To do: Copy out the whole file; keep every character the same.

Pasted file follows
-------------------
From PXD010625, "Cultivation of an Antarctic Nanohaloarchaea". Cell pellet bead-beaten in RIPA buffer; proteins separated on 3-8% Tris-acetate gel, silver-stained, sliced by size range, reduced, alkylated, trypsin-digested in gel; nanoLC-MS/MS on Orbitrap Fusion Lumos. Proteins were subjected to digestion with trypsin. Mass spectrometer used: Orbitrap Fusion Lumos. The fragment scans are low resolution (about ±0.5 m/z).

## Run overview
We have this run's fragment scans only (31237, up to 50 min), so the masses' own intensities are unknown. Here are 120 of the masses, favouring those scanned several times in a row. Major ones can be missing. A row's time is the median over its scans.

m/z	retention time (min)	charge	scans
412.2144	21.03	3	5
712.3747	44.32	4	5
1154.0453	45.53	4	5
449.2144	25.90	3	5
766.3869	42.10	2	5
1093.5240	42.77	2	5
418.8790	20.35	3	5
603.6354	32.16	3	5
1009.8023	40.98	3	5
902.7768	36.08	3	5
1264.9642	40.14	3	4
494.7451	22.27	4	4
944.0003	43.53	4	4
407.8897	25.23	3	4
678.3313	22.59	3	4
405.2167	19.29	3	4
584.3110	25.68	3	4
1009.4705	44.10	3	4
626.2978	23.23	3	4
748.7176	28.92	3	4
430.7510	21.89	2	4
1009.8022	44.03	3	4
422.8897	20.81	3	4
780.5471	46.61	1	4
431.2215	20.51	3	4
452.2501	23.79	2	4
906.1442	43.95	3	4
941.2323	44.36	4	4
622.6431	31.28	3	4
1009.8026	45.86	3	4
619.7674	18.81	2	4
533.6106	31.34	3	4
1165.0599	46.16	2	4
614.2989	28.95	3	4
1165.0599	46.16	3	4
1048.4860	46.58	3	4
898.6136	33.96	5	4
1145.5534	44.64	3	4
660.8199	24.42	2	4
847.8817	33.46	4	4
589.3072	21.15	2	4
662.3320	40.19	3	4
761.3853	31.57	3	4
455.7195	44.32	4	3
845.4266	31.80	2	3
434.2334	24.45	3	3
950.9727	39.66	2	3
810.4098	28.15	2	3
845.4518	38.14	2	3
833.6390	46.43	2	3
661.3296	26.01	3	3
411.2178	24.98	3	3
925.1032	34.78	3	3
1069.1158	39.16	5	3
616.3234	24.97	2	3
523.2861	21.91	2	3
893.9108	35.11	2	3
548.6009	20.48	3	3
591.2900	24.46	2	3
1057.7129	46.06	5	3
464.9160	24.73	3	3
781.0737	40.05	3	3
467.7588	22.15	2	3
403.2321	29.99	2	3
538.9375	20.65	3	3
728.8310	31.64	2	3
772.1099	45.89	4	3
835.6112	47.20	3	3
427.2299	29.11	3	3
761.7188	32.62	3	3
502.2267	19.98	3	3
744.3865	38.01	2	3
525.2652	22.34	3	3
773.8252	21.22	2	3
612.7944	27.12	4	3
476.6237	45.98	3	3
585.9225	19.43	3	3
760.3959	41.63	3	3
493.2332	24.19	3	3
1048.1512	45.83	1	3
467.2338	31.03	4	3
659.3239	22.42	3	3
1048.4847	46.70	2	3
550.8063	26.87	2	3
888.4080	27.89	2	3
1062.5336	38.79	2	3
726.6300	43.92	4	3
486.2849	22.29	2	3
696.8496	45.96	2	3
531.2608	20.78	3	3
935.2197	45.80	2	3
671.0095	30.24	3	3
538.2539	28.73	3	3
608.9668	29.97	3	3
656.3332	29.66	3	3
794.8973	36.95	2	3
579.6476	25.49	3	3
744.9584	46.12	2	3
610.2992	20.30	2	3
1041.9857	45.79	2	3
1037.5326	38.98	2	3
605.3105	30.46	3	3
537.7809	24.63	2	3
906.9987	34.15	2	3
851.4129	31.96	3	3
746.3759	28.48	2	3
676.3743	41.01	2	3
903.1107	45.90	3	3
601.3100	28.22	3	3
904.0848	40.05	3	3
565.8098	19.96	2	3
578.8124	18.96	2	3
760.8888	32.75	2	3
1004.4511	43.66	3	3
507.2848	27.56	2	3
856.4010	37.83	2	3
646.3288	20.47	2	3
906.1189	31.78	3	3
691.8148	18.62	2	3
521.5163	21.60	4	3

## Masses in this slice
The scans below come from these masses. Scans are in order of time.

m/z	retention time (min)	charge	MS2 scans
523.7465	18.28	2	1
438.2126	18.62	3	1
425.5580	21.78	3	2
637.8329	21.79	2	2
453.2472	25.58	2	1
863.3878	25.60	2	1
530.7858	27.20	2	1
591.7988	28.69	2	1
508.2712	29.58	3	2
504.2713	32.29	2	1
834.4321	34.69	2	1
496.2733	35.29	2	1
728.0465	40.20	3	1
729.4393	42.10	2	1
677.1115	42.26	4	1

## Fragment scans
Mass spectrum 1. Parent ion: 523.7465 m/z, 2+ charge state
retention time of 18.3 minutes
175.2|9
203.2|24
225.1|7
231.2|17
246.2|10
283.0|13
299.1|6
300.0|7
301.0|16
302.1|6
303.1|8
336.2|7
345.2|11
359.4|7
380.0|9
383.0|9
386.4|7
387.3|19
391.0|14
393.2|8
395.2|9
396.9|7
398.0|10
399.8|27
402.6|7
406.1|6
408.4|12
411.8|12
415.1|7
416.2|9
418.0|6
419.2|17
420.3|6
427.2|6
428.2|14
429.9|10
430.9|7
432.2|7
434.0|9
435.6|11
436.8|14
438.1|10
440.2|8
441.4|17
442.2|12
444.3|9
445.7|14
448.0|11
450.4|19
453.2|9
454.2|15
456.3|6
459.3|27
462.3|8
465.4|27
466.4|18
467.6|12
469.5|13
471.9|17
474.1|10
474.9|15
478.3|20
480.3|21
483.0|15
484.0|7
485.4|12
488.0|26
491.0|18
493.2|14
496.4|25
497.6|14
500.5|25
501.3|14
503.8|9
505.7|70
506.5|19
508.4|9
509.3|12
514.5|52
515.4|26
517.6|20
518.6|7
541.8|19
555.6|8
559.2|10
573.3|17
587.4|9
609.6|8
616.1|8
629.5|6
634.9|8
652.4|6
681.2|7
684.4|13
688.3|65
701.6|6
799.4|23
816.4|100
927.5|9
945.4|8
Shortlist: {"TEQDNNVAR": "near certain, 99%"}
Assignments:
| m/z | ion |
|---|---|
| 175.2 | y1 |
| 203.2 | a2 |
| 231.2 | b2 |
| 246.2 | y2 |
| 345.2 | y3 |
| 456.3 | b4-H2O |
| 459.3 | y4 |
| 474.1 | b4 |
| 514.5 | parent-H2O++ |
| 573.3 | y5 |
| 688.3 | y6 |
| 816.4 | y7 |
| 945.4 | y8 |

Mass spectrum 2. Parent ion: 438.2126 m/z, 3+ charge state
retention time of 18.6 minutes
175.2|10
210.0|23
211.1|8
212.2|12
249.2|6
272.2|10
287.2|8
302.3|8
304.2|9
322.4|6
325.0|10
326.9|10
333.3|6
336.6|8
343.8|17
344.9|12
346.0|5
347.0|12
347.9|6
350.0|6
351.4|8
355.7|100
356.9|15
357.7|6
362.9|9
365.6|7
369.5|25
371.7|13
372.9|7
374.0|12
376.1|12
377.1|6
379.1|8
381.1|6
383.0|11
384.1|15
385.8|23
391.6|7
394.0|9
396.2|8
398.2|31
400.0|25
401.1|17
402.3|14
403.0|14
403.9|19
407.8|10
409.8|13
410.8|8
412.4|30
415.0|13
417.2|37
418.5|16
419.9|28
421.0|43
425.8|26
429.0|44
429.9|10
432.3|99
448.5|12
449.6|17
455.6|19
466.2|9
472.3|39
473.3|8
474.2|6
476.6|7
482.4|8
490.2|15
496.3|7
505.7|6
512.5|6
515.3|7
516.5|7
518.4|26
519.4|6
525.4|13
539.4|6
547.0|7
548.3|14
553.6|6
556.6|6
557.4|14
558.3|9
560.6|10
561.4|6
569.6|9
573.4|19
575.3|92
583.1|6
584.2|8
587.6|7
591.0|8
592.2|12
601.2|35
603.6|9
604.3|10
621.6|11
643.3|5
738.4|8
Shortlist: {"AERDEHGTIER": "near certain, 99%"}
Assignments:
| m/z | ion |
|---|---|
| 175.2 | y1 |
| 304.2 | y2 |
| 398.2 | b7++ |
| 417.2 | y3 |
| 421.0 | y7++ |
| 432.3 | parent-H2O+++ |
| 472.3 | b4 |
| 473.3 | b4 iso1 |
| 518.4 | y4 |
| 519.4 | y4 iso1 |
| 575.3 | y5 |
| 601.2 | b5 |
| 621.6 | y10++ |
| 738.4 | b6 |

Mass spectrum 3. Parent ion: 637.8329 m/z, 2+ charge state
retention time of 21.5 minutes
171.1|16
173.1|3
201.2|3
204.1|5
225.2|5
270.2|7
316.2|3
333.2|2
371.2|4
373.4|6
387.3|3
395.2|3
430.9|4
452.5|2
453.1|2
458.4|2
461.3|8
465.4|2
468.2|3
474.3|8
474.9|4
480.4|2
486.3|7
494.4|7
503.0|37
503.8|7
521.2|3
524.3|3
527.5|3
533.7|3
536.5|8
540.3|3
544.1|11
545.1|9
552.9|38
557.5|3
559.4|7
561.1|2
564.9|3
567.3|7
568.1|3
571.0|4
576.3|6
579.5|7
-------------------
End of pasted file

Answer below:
From PXD010625, "Cultivation of an Antarctic Nanohaloarchaea". Cell pellet bead-beaten in RIPA buffer; proteins separated on 3-8% Tris-acetate gel, silver-stained, sliced by size range, reduced, alkylated, trypsin-digested in gel; nanoLC-MS/MS on Orbitrap Fusion Lumos. Proteins were subjected to digestion with trypsin. Mass spectrometer used: Orbitrap Fusion Lumos. The fragment scans are low resolution (about ±0.5 m/z).

## Run overview
We have this run's fragment scans only (31237, up to 50 min), so the masses' own intensities are unknown. Here are 120 of the masses, favouring those scanned several times in a row. Major ones can be missing. A row's time is the median over its scans.

m/z	retention time (min)	charge	scans
412.2144	21.03	3	5
712.3747	44.32	4	5
1154.0453	45.53	4	5
449.2144	25.90	3	5
766.3869	42.10	2	5
1093.5240	42.77	2	5
418.8790	20.35	3	5
603.6354	32.16	3	5
1009.8023	40.98	3	5
902.7768	36.08	3	5
1264.9642	40.14	3	4
494.7451	22.27	4	4
944.0003	43.53	4	4
407.8897	25.23	3	4
678.3313	22.59	3	4
405.2167	19.29	3	4
584.3110	25.68	3	4
1009.4705	44.10	3	4
626.2978	23.23	3	4
748.7176	28.92	3	4
430.7510	21.89	2	4
1009.8022	44.03	3	4
422.8897	20.81	3	4
780.5471	46.61	1	4
431.2215	20.51	3	4
452.2501	23.79	2	4
906.1442	43.95	3	4
941.2323	44.36	4	4
622.6431	31.28	3	4
1009.8026	45.86	3	4
619.7674	18.81	2	4
533.6106	31.34	3	4
1165.0599	46.16	2	4
614.2989	28.95	3	4
1165.0599	46.16	3	4
1048.4860	46.58	3	4
898.6136	33.96	5	4
1145.5534	44.64	3	4
660.8199	24.42	2	4
847.8817	33.46	4	4
589.3072	21.15	2	4
662.3320	40.19	3	4
761.3853	31.57	3	4
455.7195	44.32	4	3
845.4266	31.80	2	3
434.2334	24.45	3	3
950.9727	39.66	2	3
810.4098	28.15	2	3
845.4518	38.14	2	3
833.6390	46.43	2	3
661.3296	26.01	3	3
411.2178	24.98	3	3
925.1032	34.78	3	3
1069.1158	39.16	5	3
616.3234	24.97	2	3
523.2861	21.91	2	3
893.9108	35.11	2	3
548.6009	20.48	3	3
591.2900	24.46	2	3
1057.7129	46.06	5	3
464.9160	24.73	3	3
781.0737	40.05	3	3
467.7588	22.15	2	3
403.2321	29.99	2	3
538.9375	20.65	3	3
728.8310	31.64	2	3
772.1099	45.89	4	3
835.6112	47.20	3	3
427.2299	29.11	3	3
761.7188	32.62	3	3
502.2267	19.98	3	3
744.3865	38.01	2	3
525.2652	22.34	3	3
773.8252	21.22	2	3
612.7944	27.12	4	3
476.6237	45.98	3	3
585.9225	19.43	3	3
760.3959	41.63	3	3
493.2332	24.19	3	3
1048.1512	45.83	1	3
467.2338	31.03	4	3
659.3239	22.42	3	3
1048.4847	46.70	2	3
550.8063	26.87	2	3
888.4080	27.89	2	3
1062.5336	38.79	2	3
726.6300	43.92	4	3
486.2849	22.29	2	3
696.8496	45.96	2	3
531.2608	20.78	3	3
935.2197	45.80	2	3
671.0095	30.24	3	3
538.2539	28.73	3	3
608.9668	29.97	3	3
656.3332	29.66	3	3
794.8973	36.95	2	3
579.6476	25.49	3	3
744.9584	46.12	2	3
610.2992	20.30	2	3
1041.9857	45.79	2	3
1037.5326	38.98	2	3
605.3105	30.46	3	3
537.7809	24.63	2	3
906.9987	34.15	2	3
851.4129	31.96	3	3
746.3759	28.48	2	3
676.3743	41.01	2	3
903.1107	45.90	3	3
601.3100	28.22	3	3
904.0848	40.05	3	3
565.8098	19.96	2	3
578.8124	18.96	2	3
760.8888	32.75	2	3
1004.4511	43.66	3	3
507.2848	27.56	2	3
856.4010	37.83	2	3
646.3288	20.47	2	3
906.1189	31.78	3	3
691.8148	18.62	2	3
521.5163	21.60	4	3

## Masses in this slice
The scans below come from these masses. Scans are in order of time.

m/z	retention time (min)	charge	MS2 scans
523.7465	18.28	2	1
438.2126	18.62	3	1
425.5580	21.78	3	2
637.8329	21.79	2	2
453.2472	25.58	2	1
863.3878	25.60	2	1
530.7858	27.20	2	1
591.7988	28.69	2	1
508.2712	29.58	3	2
504.2713	32.29	2	1
834.4321	34.69	2	1
496.2733	35.29	2	1
728.0465	40.20	3	1
729.4393	42.10	2	1
677.1115	42.26	4	1

## Fragment scans
Mass spectrum 1. Parent ion: 523.7465 m/z, 2+ charge state
retention time of 18.3 minutes
175.2|9
203.2|24
225.1|7
231.2|17
246.2|10
283.0|13
299.1|6
300.0|7
301.0|16
302.1|6
303.1|8
336.2|7
345.2|11
359.4|7
380.0|9
383.0|9
386.4|7
387.3|19
391.0|14
393.2|8
395.2|9
396.9|7
398.0|10
399.8|27
402.6|7
406.1|6
408.4|12
411.8|12
415.1|7
416.2|9
418.0|6
419.2|17
420.3|6
427.2|6
428.2|14
429.9|10
430.9|7
432.2|7
434.0|9
435.6|11
436.8|14
438.1|10
440.2|8
441.4|17
442.2|12
444.3|9
445.7|14
448.0|11
450.4|19
453.2|9
454.2|15
456.3|6
459.3|27
462.3|8
465.4|27
466.4|18
467.6|12
469.5|13
471.9|17
474.1|10
474.9|15
478.3|20
480.3|21
483.0|15
484.0|7
485.4|12
488.0|26
491.0|18
493.2|14
496.4|25
497.6|14
500.5|25
501.3|14
503.8|9
505.7|70
506.5|19
508.4|9
509.3|12
514.5|52
515.4|26
517.6|20
518.6|7
541.8|19
555.6|8
559.2|10
573.3|17
587.4|9
609.6|8
616.1|8
629.5|6
634.9|8
652.4|6
681.2|7
684.4|13
688.3|65
701.6|6
799.4|23
816.4|100
927.5|9
945.4|8
Shortlist: {"TEQDNNVAR": "near certain, 99%"}
Assignments:
| m/z | ion |
|---|---|
| 175.2 | y1 |
| 203.2 | a2 |
| 231.2 | b2 |
| 246.2 | y2 |
| 345.2 | y3 |
| 456.3 | b4-H2O |
| 459.3 | y4 |
| 474.1 | b4 |
| 514.5 | parent-H2O++ |
| 573.3 | y5 |
| 688.3 | y6 |
| 816.4 | y7 |
| 945.4 | y8 |

Mass spectrum 2. Parent ion: 438.2126 m/z, 3+ charge state
retention time of 18.6 minutes
175.2|10
210.0|23
211.1|8
212.2|12
249.2|6
272.2|10
287.2|8
302.3|8
304.2|9
322.4|6
325.0|10
326.9|10
333.3|6
336.6|8
343.8|17
344.9|12
346.0|5
347.0|12
347.9|6
350.0|6
351.4|8
355.7|100
356.9|15
357.7|6
362.9|9
365.6|7
369.5|25
371.7|13
372.9|7
374.0|12
376.1|12
377.1|6
379.1|8
381.1|6
383.0|11
384.1|15
385.8|23
391.6|7
394.0|9
396.2|8
398.2|31
400.0|25
401.1|17
402.3|14
403.0|14
403.9|19
407.8|10
409.8|13
410.8|8
412.4|30
415.0|13
417.2|37
418.5|16
419.9|28
421.0|43
425.8|26
429.0|44
429.9|10
432.3|99
448.5|12
449.6|17
455.6|19
466.2|9
472.3|39
473.3|8
474.2|6
476.6|7
482.4|8
490.2|15
496.3|7
505.7|6
512.5|6
515.3|7
516.5|7
518.4|26
519.4|6
525.4|13
539.4|6
547.0|7
548.3|14
553.6|6
556.6|6
557.4|14
558.3|9
560.6|10
561.4|6
569.6|9
573.4|19
575.3|92
583.1|6
584.2|8
587.6|7
591.0|8
592.2|12
601.2|35
603.6|9
604.3|10
621.6|11
643.3|5
738.4|8
Shortlist: {"AERDEHGTIER": "near certain, 99%"}
Assignments:
| m/z | ion |
|---|---|
| 175.2 | y1 |
| 304.2 | y2 |
| 398.2 | b7++ |
| 417.2 | y3 |
| 421.0 | y7++ |
| 432.3 | parent-H2O+++ |
| 472.3 | b4 |
| 473.3 | b4 iso1 |
| 518.4 | y4 |
| 519.4 | y4 iso1 |
| 575.3 | y5 |
| 601.2 | b5 |
| 621.6 | y10++ |
| 738.4 | b6 |

Mass spectrum 3. Parent ion: 637.8329 m/z, 2+ charge state
retention time of 21.5 minutes
171.1|16
173.1|3
201.2|3
204.1|5
225.2|5
270.2|7
316.2|3
333.2|2
371.2|4
373.4|6
387.3|3
395.2|3
430.9|4
452.5|2
453.1|2
458.4|2
461.3|8
465.4|2
468.2|3
474.3|8
474.9|4
480.4|2
486.3|7
494.4|7
503.0|37
503.8|7
521.2|3
524.3|3
527.5|3
533.7|3
536.5|8
540.3|3
544.1|11
545.1|9
552.9|38
557.5|3
559.4|7
561.1|2
564.9|3
567.3|7
568.1|3
571.0|4
576.3|6
579.5|7